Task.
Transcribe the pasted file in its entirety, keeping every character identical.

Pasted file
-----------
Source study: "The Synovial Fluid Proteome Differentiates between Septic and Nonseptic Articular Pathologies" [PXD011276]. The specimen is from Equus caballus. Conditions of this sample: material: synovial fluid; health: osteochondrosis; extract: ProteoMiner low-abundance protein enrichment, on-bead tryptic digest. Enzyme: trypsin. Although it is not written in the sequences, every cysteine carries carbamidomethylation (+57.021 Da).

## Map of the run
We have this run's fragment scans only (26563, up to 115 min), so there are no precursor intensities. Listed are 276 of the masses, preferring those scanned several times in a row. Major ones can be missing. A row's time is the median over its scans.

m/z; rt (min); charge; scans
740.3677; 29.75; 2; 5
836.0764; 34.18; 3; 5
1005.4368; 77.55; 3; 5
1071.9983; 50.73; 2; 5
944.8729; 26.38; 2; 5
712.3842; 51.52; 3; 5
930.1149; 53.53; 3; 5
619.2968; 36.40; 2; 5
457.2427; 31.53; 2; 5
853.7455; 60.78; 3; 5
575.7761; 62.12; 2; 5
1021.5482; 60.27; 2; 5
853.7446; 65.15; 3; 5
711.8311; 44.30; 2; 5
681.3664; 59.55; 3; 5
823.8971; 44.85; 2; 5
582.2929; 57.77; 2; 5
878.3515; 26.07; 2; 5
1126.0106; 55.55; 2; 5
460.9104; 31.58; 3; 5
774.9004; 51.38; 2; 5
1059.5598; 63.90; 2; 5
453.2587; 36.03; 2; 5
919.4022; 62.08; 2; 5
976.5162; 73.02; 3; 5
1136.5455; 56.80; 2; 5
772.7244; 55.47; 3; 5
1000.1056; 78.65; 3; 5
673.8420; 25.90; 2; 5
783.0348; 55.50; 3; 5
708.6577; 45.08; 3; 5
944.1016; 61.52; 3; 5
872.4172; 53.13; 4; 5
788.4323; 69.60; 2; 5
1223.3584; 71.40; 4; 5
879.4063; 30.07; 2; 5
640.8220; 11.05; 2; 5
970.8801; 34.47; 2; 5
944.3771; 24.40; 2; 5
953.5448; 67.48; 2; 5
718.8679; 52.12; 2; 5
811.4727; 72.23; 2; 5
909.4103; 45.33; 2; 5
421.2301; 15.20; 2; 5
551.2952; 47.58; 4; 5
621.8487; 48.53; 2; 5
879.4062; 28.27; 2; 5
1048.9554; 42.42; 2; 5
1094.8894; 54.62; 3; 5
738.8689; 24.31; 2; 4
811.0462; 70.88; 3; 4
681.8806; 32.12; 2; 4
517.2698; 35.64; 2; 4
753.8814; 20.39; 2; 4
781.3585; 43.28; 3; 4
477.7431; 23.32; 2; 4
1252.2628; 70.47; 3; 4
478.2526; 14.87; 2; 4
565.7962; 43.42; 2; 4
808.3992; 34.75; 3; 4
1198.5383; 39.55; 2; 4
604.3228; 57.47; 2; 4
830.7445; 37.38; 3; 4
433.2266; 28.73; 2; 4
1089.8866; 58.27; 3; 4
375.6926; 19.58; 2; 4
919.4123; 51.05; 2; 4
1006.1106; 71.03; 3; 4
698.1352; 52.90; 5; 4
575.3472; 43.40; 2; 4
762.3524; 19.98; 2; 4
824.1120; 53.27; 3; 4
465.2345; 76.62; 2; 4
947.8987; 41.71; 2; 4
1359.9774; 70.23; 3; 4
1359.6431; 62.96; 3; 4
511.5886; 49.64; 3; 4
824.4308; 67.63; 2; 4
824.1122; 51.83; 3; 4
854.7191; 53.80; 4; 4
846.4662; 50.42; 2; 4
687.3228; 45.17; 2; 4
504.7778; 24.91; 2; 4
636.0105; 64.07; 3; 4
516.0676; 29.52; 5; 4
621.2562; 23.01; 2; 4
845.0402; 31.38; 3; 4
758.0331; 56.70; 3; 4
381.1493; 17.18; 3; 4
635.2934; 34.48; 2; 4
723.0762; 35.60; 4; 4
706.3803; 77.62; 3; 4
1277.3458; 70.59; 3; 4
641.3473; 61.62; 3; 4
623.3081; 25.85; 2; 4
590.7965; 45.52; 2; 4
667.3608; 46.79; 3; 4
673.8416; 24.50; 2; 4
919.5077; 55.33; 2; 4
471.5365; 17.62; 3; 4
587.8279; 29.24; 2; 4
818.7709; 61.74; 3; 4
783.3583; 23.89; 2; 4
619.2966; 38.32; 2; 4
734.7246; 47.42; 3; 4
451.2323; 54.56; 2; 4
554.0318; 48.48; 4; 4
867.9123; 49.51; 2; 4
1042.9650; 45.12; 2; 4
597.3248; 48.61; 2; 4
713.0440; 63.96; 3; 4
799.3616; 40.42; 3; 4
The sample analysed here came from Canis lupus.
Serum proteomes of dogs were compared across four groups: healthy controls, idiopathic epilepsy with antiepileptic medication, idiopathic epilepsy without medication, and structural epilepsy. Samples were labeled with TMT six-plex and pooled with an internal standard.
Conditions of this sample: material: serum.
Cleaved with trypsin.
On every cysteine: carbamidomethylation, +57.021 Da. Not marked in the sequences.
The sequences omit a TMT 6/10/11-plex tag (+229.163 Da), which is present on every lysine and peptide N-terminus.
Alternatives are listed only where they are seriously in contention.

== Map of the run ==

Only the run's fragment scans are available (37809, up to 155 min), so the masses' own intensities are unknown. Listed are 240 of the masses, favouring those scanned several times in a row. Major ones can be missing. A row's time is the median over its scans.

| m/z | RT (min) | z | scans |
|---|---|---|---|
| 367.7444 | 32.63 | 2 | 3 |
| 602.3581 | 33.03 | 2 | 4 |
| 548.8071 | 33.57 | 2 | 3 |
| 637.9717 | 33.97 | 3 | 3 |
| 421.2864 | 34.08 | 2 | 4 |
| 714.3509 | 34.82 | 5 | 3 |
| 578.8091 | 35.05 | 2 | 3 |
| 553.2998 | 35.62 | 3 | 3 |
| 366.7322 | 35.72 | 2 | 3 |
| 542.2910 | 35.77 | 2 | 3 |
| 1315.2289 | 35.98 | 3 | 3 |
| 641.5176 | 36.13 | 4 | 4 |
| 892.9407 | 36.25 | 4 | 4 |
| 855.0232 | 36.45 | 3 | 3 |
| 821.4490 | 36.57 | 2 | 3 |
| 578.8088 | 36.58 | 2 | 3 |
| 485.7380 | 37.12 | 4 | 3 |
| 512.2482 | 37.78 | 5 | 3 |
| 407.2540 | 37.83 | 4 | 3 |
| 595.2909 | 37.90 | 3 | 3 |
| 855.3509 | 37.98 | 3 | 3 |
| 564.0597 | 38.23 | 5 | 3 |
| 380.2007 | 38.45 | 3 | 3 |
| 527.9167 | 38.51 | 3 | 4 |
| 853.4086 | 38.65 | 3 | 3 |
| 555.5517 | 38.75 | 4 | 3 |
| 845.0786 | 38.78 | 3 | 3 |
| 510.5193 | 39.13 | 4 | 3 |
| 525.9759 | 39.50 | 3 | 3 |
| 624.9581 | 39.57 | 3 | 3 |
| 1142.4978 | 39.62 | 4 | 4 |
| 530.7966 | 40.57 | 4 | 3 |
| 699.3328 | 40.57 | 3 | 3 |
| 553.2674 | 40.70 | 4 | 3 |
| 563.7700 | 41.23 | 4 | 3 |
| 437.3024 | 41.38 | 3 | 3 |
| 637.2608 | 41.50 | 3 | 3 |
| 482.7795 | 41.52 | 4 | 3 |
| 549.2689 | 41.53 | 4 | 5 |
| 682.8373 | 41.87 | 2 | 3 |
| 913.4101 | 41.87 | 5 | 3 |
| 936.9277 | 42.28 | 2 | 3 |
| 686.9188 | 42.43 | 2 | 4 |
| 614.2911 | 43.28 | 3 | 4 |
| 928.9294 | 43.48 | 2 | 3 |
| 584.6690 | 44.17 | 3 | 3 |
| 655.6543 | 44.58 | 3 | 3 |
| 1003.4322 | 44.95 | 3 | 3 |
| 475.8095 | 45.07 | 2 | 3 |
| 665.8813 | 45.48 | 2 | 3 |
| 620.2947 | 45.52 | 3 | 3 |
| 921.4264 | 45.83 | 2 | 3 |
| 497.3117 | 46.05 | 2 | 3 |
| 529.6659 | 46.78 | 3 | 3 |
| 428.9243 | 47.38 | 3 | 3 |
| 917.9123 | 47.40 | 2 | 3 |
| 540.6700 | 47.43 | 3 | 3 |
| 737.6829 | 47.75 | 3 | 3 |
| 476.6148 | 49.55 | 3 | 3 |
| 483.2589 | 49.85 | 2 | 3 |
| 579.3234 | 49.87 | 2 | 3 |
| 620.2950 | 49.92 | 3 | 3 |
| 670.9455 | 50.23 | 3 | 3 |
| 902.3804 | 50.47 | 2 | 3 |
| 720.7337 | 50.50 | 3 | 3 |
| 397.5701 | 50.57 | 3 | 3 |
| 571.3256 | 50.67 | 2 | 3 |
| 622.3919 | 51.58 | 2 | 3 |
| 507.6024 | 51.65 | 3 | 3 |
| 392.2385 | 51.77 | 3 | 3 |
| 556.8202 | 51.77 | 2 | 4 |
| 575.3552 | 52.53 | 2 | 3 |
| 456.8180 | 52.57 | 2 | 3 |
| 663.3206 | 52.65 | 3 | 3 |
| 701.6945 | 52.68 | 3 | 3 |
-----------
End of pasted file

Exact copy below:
Source study: "The Synovial Fluid Proteome Differentiates between Septic and Nonseptic Articular Pathologies" [PXD011276]. The specimen is from Equus caballus. Conditions of this sample: material: synovial fluid; health: osteochondrosis; extract: ProteoMiner low-abundance protein enrichment, on-bead tryptic digest. Enzyme: trypsin. Although it is not written in the sequences, every cysteine carries carbamidomethylation (+57.021 Da).

## Map of the run
We have this run's fragment scans only (26563, up to 115 min), so there are no precursor intensities. Listed are 276 of the masses, preferring those scanned several times in a row. Major ones can be missing. A row's time is the median over its scans.

m/z; rt (min); charge; scans
740.3677; 29.75; 2; 5
836.0764; 34.18; 3; 5
1005.4368; 77.55; 3; 5
1071.9983; 50.73; 2; 5
944.8729; 26.38; 2; 5
712.3842; 51.52; 3; 5
930.1149; 53.53; 3; 5
619.2968; 36.40; 2; 5
457.2427; 31.53; 2; 5
853.7455; 60.78; 3; 5
575.7761; 62.12; 2; 5
1021.5482; 60.27; 2; 5
853.7446; 65.15; 3; 5
711.8311; 44.30; 2; 5
681.3664; 59.55; 3; 5
823.8971; 44.85; 2; 5
582.2929; 57.77; 2; 5
878.3515; 26.07; 2; 5
1126.0106; 55.55; 2; 5
460.9104; 31.58; 3; 5
774.9004; 51.38; 2; 5
1059.5598; 63.90; 2; 5
453.2587; 36.03; 2; 5
919.4022; 62.08; 2; 5
976.5162; 73.02; 3; 5
1136.5455; 56.80; 2; 5
772.7244; 55.47; 3; 5
1000.1056; 78.65; 3; 5
673.8420; 25.90; 2; 5
783.0348; 55.50; 3; 5
708.6577; 45.08; 3; 5
944.1016; 61.52; 3; 5
872.4172; 53.13; 4; 5
788.4323; 69.60; 2; 5
1223.3584; 71.40; 4; 5
879.4063; 30.07; 2; 5
640.8220; 11.05; 2; 5
970.8801; 34.47; 2; 5
944.3771; 24.40; 2; 5
953.5448; 67.48; 2; 5
718.8679; 52.12; 2; 5
811.4727; 72.23; 2; 5
909.4103; 45.33; 2; 5
421.2301; 15.20; 2; 5
551.2952; 47.58; 4; 5
621.8487; 48.53; 2; 5
879.4062; 28.27; 2; 5
1048.9554; 42.42; 2; 5
1094.8894; 54.62; 3; 5
738.8689; 24.31; 2; 4
811.0462; 70.88; 3; 4
681.8806; 32.12; 2; 4
517.2698; 35.64; 2; 4
753.8814; 20.39; 2; 4
781.3585; 43.28; 3; 4
477.7431; 23.32; 2; 4
1252.2628; 70.47; 3; 4
478.2526; 14.87; 2; 4
565.7962; 43.42; 2; 4
808.3992; 34.75; 3; 4
1198.5383; 39.55; 2; 4
604.3228; 57.47; 2; 4
830.7445; 37.38; 3; 4
433.2266; 28.73; 2; 4
1089.8866; 58.27; 3; 4
375.6926; 19.58; 2; 4
919.4123; 51.05; 2; 4
1006.1106; 71.03; 3; 4
698.1352; 52.90; 5; 4
575.3472; 43.40; 2; 4
762.3524; 19.98; 2; 4
824.1120; 53.27; 3; 4
465.2345; 76.62; 2; 4
947.8987; 41.71; 2; 4
1359.9774; 70.23; 3; 4
1359.6431; 62.96; 3; 4
511.5886; 49.64; 3; 4
824.4308; 67.63; 2; 4
824.1122; 51.83; 3; 4
854.7191; 53.80; 4; 4
846.4662; 50.42; 2; 4
687.3228; 45.17; 2; 4
504.7778; 24.91; 2; 4
636.0105; 64.07; 3; 4
516.0676; 29.52; 5; 4
621.2562; 23.01; 2; 4
845.0402; 31.38; 3; 4
758.0331; 56.70; 3; 4
381.1493; 17.18; 3; 4
635.2934; 34.48; 2; 4
723.0762; 35.60; 4; 4
706.3803; 77.62; 3; 4
1277.3458; 70.59; 3; 4
641.3473; 61.62; 3; 4
623.3081; 25.85; 2; 4
590.7965; 45.52; 2; 4
667.3608; 46.79; 3; 4
673.8416; 24.50; 2; 4
919.5077; 55.33; 2; 4
471.5365; 17.62; 3; 4
587.8279; 29.24; 2; 4
818.7709; 61.74; 3; 4
783.3583; 23.89; 2; 4
619.2966; 38.32; 2; 4
734.7246; 47.42; 3; 4
451.2323; 54.56; 2; 4
554.0318; 48.48; 4; 4
867.9123; 49.51; 2; 4
1042.9650; 45.12; 2; 4
597.3248; 48.61; 2; 4
713.0440; 63.96; 3; 4
799.3616; 40.42; 3; 4
The sample analysed here came from Canis lupus.
Serum proteomes of dogs were compared across four groups: healthy controls, idiopathic epilepsy with antiepileptic medication, idiopathic epilepsy without medication, and structural epilepsy. Samples were labeled with TMT six-plex and pooled with an internal standard.
Conditions of this sample: material: serum.
Cleaved with trypsin.
On every cysteine: carbamidomethylation, +57.021 Da. Not marked in the sequences.
The sequences omit a TMT 6/10/11-plex tag (+229.163 Da), which is present on every lysine and peptide N-terminus.
Alternatives are listed only where they are seriously in contention.

== Map of the run ==

Only the run's fragment scans are available (37809, up to 155 min), so the masses' own intensities are unknown. Listed are 240 of the masses, favouring those scanned several times in a row. Major ones can be missing. A row's time is the median over its scans.

| m/z | RT (min) | z | scans |
|---|---|---|---|
| 367.7444 | 32.63 | 2 | 3 |
| 602.3581 | 33.03 | 2 | 4 |
| 548.8071 | 33.57 | 2 | 3 |
| 637.9717 | 33.97 | 3 | 3 |
| 421.2864 | 34.08 | 2 | 4 |
| 714.3509 | 34.82 | 5 | 3 |
| 578.8091 | 35.05 | 2 | 3 |
| 553.2998 | 35.62 | 3 | 3 |
| 366.7322 | 35.72 | 2 | 3 |
| 542.2910 | 35.77 | 2 | 3 |
| 1315.2289 | 35.98 | 3 | 3 |
| 641.5176 | 36.13 | 4 | 4 |
| 892.9407 | 36.25 | 4 | 4 |
| 855.0232 | 36.45 | 3 | 3 |
| 821.4490 | 36.57 | 2 | 3 |
| 578.8088 | 36.58 | 2 | 3 |
| 485.7380 | 37.12 | 4 | 3 |
| 512.2482 | 37.78 | 5 | 3 |
| 407.2540 | 37.83 | 4 | 3 |
| 595.2909 | 37.90 | 3 | 3 |
| 855.3509 | 37.98 | 3 | 3 |
| 564.0597 | 38.23 | 5 | 3 |
| 380.2007 | 38.45 | 3 | 3 |
| 527.9167 | 38.51 | 3 | 4 |
| 853.4086 | 38.65 | 3 | 3 |
| 555.5517 | 38.75 | 4 | 3 |
| 845.0786 | 38.78 | 3 | 3 |
| 510.5193 | 39.13 | 4 | 3 |
| 525.9759 | 39.50 | 3 | 3 |
| 624.9581 | 39.57 | 3 | 3 |
| 1142.4978 | 39.62 | 4 | 4 |
| 530.7966 | 40.57 | 4 | 3 |
| 699.3328 | 40.57 | 3 | 3 |
| 553.2674 | 40.70 | 4 | 3 |
| 563.7700 | 41.23 | 4 | 3 |
| 437.3024 | 41.38 | 3 | 3 |
| 637.2608 | 41.50 | 3 | 3 |
| 482.7795 | 41.52 | 4 | 3 |
| 549.2689 | 41.53 | 4 | 5 |
| 682.8373 | 41.87 | 2 | 3 |
| 913.4101 | 41.87 | 5 | 3 |
| 936.9277 | 42.28 | 2 | 3 |
| 686.9188 | 42.43 | 2 | 4 |
| 614.2911 | 43.28 | 3 | 4 |
| 928.9294 | 43.48 | 2 | 3 |
| 584.6690 | 44.17 | 3 | 3 |
| 655.6543 | 44.58 | 3 | 3 |
| 1003.4322 | 44.95 | 3 | 3 |
| 475.8095 | 45.07 | 2 | 3 |
| 665.8813 | 45.48 | 2 | 3 |
| 620.2947 | 45.52 | 3 | 3 |
| 921.4264 | 45.83 | 2 | 3 |
| 497.3117 | 46.05 | 2 | 3 |
| 529.6659 | 46.78 | 3 | 3 |
| 428.9243 | 47.38 | 3 | 3 |
| 917.9123 | 47.40 | 2 | 3 |
| 540.6700 | 47.43 | 3 | 3 |
| 737.6829 | 47.75 | 3 | 3 |
| 476.6148 | 49.55 | 3 | 3 |
| 483.2589 | 49.85 | 2 | 3 |
| 579.3234 | 49.87 | 2 | 3 |
| 620.2950 | 49.92 | 3 | 3 |
| 670.9455 | 50.23 | 3 | 3 |
| 902.3804 | 50.47 | 2 | 3 |
| 720.7337 | 50.50 | 3 | 3 |
| 397.5701 | 50.57 | 3 | 3 |
| 571.3256 | 50.67 | 2 | 3 |
| 622.3919 | 51.58 | 2 | 3 |
| 507.6024 | 51.65 | 3 | 3 |
| 392.2385 | 51.77 | 3 | 3 |
| 556.8202 | 51.77 | 2 | 4 |
| 575.3552 | 52.53 | 2 | 3 |
| 456.8180 | 52.57 | 2 | 3 |
| 663.3206 | 52.65 | 3 | 3 |
| 701.6945 | 52.68 | 3 | 3 |